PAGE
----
When I’m reviewing my Twitter stream certain things catch my eye and I’m compelled to clink the link to read more. This morning I came a cross the situation of Air Berlin and a very bad customer service situation where a plane load of travelers were left without their luggage and many where either on holiday or business. A very bad situation for those customers. The title of the article promised a spectacular social media meltdown. I read the article over a couple of times and there wasn’t a spectacular social media meltdown that I could find.
When you run an organization providing services to the public, there are times when you aren’t going to be popular and people are going to be unhappy with you. Often very unhappy. And many times rightly so. You are not going to be liked all the time by everyone. People are going to take to social media to express their displeasure. That’s a given. And just part of doing business.
Airlines are no exception to here. They are a favorite topic on social media in regards to service and late flights. Airlines have a high volume of traffic by customers asking questions, needing help, and/or complaining. If you were to blackout the name of Air Berlin on the Twitter stream, it would pretty much look like any other airlines Twitter stream.
Air Berlin had a spectacular baggage fail on the ground. Ground crews weren’t equipped or perhaps empowered to assist customers in their time of distress. Looking at Air Berlin’s Twitter stream, they are engaging. I can’t comment if they can really solve the passengers situation; however, they are listening and responding. This isn’t a social media failure. This is a systems failure.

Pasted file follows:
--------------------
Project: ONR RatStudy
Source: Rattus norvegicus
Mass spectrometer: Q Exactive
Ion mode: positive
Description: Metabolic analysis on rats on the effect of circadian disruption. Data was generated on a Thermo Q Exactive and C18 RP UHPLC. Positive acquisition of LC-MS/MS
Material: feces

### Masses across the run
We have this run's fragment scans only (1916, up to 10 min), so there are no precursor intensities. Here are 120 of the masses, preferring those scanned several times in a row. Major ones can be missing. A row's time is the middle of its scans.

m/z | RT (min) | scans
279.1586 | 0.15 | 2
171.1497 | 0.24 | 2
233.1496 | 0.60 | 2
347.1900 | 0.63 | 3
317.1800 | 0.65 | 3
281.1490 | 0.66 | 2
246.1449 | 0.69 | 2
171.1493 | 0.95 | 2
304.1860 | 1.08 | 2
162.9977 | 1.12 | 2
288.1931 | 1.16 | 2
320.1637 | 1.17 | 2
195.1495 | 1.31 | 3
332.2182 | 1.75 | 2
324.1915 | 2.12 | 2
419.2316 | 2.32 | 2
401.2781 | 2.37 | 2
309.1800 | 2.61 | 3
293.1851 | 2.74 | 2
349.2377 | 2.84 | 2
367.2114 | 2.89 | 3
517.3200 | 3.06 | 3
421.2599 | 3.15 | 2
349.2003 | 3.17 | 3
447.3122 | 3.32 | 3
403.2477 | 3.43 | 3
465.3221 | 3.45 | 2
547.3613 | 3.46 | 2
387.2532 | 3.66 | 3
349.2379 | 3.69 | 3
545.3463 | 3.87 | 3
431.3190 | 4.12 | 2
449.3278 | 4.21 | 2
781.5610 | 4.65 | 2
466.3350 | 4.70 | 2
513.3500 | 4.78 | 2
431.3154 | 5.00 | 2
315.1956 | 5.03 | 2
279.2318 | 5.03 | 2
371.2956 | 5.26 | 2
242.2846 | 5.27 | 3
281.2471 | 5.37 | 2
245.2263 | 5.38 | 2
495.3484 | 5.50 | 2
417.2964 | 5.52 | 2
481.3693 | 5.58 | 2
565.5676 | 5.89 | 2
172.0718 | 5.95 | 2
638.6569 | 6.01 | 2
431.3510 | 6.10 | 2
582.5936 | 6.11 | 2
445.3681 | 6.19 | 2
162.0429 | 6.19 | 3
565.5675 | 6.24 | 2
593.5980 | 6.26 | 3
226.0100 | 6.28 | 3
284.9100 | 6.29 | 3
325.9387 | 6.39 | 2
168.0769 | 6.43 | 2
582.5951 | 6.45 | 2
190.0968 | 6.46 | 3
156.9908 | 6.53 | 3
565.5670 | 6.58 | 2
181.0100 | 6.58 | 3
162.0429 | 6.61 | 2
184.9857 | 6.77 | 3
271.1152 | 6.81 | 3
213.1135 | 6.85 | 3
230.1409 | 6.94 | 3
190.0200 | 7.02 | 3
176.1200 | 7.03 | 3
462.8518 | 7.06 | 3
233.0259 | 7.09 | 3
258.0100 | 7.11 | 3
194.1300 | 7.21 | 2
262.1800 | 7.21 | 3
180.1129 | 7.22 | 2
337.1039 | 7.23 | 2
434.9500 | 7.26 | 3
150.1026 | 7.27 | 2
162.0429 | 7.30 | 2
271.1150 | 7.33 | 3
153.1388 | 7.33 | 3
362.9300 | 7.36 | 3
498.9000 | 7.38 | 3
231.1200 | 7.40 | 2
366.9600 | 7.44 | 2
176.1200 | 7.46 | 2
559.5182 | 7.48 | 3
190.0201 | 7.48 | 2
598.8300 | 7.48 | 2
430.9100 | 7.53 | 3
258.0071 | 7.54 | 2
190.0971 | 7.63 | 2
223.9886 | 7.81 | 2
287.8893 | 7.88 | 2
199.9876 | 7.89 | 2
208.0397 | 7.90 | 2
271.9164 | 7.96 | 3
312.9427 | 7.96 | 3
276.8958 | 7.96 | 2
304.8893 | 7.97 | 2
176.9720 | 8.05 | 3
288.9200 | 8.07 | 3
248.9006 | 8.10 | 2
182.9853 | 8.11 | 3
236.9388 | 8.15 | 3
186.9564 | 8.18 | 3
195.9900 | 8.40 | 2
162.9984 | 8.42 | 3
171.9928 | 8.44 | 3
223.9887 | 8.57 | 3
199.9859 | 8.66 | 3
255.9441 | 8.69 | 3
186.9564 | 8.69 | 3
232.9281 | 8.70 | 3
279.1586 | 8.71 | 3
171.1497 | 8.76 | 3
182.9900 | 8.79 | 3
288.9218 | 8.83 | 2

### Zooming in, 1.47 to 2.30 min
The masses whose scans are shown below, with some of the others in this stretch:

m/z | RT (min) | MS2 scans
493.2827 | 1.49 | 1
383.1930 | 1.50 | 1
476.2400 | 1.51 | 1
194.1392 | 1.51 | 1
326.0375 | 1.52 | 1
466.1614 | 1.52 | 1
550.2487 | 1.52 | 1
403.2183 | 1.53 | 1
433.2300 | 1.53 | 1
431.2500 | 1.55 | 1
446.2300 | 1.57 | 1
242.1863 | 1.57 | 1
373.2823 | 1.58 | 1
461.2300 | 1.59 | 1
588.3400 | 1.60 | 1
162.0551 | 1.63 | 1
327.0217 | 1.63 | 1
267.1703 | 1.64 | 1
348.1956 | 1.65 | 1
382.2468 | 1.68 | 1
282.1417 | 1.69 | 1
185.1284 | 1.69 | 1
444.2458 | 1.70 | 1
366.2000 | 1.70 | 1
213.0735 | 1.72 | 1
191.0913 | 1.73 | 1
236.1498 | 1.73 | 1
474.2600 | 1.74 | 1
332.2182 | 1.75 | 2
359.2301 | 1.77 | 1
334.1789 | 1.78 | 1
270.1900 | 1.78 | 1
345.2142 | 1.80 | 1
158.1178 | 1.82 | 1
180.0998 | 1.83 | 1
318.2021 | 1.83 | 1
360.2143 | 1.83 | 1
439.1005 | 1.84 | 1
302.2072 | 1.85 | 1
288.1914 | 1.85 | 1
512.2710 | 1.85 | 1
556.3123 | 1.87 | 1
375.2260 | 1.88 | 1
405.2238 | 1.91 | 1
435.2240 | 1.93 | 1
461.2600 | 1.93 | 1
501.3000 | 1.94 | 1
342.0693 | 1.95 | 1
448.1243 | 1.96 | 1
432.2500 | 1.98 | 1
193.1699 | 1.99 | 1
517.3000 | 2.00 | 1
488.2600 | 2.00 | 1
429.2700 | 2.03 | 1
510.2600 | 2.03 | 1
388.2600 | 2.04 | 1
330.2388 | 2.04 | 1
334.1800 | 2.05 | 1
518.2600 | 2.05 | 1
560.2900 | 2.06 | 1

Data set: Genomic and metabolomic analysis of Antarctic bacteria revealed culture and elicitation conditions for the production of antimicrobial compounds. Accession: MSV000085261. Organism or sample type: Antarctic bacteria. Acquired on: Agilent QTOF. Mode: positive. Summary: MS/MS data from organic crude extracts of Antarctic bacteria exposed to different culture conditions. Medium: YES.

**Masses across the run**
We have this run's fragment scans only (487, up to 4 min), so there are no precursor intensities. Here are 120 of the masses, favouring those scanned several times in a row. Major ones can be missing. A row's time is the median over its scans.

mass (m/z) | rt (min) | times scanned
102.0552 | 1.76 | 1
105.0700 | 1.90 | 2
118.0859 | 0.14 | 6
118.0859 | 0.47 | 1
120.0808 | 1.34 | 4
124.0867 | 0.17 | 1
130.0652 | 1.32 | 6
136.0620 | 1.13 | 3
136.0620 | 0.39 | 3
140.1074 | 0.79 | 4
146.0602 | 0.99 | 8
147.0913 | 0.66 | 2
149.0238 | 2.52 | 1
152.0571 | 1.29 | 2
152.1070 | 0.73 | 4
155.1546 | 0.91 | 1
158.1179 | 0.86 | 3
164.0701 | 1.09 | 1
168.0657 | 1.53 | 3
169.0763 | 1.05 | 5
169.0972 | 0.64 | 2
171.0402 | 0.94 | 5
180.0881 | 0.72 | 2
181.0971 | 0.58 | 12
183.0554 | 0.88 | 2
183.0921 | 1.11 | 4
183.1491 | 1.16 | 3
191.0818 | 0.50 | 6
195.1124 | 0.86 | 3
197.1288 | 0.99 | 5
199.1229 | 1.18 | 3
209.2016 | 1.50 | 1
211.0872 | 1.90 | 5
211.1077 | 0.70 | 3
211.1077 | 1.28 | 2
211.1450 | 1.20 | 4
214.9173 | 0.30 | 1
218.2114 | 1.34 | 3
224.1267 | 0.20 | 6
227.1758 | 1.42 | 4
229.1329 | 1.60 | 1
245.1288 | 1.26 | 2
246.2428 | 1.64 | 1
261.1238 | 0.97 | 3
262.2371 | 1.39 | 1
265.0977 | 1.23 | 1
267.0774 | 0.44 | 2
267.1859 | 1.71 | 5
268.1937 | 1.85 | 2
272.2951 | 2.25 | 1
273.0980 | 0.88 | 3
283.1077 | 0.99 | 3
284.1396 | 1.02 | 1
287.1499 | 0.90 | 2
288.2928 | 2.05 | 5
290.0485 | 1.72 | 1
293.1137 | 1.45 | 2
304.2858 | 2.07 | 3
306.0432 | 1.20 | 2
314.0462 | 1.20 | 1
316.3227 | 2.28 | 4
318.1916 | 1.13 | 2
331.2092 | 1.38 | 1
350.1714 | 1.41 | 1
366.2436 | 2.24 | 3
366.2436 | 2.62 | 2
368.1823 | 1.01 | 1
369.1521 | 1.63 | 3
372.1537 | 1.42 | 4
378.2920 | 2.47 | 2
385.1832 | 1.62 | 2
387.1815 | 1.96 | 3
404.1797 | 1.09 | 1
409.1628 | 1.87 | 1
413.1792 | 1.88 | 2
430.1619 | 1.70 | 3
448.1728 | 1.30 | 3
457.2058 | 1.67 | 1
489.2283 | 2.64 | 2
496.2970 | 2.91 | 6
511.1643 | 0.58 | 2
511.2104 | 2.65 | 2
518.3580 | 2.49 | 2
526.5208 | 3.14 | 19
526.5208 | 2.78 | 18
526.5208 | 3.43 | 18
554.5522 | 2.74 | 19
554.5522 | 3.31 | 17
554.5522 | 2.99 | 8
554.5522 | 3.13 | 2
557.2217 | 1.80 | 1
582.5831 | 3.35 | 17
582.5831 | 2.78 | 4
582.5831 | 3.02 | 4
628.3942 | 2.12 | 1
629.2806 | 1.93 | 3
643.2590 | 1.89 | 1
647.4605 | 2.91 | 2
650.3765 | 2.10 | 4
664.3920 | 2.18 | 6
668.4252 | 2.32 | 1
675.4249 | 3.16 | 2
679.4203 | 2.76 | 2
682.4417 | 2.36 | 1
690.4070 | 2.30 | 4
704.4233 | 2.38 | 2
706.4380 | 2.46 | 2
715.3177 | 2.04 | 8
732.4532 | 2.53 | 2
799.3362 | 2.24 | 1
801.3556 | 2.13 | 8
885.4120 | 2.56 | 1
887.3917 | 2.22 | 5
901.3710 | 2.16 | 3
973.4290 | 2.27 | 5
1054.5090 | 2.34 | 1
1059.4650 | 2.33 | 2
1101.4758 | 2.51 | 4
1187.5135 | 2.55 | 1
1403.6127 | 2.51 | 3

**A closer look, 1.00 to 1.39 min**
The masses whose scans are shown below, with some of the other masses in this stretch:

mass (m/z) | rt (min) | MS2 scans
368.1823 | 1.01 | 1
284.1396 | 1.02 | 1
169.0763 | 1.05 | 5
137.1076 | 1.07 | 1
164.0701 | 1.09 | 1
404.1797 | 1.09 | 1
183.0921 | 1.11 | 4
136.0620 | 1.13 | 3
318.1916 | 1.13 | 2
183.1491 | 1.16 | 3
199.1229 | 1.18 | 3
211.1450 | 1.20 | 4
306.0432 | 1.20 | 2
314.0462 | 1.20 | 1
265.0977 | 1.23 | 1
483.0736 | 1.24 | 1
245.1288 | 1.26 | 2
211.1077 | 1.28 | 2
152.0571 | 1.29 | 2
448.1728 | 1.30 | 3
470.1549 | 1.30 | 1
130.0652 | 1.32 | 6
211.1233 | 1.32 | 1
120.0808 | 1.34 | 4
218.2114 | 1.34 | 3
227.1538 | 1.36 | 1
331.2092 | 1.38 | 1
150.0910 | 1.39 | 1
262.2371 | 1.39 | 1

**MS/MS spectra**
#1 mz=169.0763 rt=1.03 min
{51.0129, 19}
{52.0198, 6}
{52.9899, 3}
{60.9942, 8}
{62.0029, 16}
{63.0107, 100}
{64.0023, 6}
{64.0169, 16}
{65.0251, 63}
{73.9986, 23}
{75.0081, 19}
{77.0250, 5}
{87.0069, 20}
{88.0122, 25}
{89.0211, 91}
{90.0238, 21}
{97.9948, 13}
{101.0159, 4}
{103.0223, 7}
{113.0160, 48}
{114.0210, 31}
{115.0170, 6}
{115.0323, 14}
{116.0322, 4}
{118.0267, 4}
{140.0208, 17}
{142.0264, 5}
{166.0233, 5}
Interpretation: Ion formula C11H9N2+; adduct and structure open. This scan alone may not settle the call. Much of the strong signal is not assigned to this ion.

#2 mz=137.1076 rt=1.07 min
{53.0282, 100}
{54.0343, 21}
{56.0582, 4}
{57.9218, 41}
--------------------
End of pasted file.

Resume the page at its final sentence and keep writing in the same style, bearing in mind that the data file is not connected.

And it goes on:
Most social media crises today aren’t really crises, but are headaches. It is very easy to get drawn into the echo chamber that social media creates. A crisis is an event that disrupts organizational operations and/or greatly damages the organization’s reputation, affecting its ability to conduct business. Most social media events do not do that. Social media can raise warning flags for organizations to structural issues the organization maybe having in providing a product or service. Companies need to be watching for those flags.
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